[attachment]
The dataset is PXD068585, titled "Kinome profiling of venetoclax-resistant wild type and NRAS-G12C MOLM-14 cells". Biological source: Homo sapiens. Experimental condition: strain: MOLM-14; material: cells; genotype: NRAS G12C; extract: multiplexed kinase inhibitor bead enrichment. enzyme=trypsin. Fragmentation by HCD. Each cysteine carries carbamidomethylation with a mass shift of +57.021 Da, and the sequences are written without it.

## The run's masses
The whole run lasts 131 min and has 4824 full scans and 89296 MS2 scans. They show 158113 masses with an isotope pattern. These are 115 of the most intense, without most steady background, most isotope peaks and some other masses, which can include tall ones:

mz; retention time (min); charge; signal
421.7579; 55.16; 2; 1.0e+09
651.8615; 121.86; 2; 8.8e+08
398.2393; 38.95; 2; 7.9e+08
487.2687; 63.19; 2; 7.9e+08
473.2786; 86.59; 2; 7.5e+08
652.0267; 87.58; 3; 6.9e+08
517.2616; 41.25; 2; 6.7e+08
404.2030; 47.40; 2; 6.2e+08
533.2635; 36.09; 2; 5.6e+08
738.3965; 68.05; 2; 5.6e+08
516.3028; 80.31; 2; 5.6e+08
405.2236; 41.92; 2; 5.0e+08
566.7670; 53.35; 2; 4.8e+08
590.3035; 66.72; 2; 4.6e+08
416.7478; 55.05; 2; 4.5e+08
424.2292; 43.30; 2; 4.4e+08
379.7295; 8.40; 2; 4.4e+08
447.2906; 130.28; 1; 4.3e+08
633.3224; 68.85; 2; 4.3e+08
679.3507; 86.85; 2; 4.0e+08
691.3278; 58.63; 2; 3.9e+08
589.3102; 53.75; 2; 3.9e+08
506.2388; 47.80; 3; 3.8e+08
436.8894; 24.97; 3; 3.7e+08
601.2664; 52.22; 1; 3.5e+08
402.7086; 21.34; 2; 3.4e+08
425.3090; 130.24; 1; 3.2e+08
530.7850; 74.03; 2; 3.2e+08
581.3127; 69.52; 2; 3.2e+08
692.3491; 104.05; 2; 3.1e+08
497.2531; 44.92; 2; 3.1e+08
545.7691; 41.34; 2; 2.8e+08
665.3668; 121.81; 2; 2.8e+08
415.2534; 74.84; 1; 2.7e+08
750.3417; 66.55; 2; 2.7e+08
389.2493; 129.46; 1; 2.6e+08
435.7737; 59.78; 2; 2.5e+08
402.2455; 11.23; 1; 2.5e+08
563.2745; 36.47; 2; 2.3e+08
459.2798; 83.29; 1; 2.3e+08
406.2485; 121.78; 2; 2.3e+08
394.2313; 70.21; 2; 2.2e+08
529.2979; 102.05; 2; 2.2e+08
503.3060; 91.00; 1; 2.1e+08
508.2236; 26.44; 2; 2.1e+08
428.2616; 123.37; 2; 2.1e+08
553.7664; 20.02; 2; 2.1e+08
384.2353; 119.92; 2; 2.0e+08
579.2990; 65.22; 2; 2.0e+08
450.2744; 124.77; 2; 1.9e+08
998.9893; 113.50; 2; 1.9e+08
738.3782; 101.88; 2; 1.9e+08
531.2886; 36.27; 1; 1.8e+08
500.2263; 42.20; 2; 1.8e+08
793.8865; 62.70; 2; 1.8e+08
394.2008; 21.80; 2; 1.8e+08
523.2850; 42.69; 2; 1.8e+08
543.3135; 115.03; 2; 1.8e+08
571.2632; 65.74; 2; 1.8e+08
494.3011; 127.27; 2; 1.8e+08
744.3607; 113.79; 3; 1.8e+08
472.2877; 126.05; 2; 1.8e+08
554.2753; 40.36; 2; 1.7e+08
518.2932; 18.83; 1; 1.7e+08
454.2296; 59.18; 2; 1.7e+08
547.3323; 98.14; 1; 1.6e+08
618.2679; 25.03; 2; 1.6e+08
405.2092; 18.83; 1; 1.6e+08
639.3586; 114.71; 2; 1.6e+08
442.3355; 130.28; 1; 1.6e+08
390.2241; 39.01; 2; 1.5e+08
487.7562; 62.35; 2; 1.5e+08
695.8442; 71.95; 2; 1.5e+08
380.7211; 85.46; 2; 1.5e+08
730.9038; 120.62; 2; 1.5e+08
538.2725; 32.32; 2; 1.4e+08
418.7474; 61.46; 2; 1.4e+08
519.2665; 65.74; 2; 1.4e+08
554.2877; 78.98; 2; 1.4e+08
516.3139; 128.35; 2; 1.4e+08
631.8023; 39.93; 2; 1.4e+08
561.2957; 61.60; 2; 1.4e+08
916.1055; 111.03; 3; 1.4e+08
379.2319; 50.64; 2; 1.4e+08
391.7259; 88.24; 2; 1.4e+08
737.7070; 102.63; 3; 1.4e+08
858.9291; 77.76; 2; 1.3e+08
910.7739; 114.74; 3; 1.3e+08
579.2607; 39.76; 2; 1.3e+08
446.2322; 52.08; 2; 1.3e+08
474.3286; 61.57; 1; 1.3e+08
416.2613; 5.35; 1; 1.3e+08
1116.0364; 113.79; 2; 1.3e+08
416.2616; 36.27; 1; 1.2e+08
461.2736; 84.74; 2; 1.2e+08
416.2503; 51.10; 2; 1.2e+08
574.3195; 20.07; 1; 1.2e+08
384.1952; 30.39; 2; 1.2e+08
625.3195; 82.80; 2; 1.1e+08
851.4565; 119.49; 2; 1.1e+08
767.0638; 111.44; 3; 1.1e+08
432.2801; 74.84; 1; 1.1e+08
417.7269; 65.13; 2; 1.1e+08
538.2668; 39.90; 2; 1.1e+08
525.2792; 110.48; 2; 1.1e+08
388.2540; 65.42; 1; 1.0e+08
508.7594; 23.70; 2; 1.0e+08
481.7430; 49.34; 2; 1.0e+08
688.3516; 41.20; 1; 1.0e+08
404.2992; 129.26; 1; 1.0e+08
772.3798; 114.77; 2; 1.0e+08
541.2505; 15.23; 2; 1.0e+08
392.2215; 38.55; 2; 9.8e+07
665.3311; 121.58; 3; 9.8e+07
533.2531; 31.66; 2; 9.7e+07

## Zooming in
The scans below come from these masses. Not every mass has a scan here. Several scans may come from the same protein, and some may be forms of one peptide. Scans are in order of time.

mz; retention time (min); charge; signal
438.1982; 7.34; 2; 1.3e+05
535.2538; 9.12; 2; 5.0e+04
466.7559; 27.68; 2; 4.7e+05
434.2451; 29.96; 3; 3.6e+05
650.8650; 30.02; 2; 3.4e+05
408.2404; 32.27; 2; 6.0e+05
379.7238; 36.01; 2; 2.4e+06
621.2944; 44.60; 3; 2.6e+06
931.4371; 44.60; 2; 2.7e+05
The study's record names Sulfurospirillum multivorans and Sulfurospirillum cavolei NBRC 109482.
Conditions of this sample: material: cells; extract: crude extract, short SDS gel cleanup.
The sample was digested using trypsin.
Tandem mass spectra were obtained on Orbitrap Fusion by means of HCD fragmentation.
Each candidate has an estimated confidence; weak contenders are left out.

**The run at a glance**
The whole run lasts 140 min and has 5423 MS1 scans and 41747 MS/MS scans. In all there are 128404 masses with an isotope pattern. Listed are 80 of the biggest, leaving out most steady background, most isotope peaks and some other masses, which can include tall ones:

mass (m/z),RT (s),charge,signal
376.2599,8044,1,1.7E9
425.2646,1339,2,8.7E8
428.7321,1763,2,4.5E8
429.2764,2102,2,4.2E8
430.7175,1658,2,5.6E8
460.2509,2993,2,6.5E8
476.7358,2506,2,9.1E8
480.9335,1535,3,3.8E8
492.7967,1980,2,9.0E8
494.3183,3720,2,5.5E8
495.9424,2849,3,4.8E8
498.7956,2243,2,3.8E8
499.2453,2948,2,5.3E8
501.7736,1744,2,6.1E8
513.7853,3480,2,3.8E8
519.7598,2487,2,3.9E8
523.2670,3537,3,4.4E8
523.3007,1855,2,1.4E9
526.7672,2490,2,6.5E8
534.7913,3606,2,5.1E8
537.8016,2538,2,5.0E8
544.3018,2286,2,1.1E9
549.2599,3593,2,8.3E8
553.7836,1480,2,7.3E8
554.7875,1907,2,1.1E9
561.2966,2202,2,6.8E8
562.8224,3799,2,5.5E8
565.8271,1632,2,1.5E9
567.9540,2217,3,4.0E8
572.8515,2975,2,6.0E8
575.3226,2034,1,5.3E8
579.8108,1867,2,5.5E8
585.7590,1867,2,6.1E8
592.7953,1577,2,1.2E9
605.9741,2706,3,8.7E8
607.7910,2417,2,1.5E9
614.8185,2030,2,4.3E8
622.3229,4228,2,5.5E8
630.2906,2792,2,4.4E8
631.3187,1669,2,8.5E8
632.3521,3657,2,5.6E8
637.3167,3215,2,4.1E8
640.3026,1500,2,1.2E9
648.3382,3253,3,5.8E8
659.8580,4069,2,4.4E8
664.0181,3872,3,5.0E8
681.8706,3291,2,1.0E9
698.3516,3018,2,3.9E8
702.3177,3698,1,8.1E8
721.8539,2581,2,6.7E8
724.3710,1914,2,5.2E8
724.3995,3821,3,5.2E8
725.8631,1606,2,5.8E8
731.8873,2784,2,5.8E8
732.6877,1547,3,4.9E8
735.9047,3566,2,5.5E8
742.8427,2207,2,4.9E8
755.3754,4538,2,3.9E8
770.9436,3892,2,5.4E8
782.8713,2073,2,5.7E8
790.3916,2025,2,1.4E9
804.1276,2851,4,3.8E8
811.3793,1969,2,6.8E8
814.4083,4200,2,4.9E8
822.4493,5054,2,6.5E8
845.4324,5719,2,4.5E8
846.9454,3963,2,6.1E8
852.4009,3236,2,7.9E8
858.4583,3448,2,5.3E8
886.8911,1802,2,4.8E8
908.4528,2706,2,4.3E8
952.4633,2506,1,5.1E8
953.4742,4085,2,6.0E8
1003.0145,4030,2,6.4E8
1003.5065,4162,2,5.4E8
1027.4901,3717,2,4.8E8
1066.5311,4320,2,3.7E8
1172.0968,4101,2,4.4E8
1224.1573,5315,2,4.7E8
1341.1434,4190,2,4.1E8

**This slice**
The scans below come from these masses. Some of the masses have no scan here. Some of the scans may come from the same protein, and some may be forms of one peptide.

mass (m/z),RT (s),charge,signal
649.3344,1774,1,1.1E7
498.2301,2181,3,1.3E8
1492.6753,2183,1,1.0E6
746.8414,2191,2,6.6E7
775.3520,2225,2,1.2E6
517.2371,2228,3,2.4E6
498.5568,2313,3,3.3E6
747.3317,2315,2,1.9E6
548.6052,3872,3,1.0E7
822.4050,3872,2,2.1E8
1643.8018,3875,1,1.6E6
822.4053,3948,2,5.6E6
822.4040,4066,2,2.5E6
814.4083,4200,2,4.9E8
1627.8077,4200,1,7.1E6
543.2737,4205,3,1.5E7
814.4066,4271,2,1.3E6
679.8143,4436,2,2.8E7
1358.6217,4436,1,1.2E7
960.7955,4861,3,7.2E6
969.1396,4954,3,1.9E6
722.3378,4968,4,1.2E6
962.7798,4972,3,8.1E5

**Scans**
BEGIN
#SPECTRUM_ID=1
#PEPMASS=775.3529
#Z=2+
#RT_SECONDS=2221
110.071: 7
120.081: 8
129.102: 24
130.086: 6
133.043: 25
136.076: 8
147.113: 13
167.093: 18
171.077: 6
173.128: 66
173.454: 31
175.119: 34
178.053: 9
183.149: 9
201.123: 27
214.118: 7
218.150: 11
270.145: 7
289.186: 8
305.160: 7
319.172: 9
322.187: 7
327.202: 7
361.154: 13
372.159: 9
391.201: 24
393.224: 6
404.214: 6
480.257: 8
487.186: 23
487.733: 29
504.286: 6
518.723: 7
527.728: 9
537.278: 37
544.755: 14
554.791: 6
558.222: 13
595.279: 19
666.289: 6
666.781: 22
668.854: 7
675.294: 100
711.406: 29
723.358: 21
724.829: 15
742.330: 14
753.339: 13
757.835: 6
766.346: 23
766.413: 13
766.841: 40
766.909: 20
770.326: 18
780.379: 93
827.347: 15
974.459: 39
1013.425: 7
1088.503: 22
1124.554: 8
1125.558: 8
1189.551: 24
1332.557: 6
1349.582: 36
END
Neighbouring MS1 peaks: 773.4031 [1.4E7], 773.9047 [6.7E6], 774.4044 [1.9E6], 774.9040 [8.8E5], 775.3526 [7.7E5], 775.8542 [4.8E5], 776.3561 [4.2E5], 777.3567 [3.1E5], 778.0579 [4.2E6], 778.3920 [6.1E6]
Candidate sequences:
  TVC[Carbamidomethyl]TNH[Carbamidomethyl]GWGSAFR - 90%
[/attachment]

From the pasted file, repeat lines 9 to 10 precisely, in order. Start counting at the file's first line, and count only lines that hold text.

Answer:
473.2786; 86.59; 2; 7.5e+08
652.0267; 87.58; 3; 6.9e+08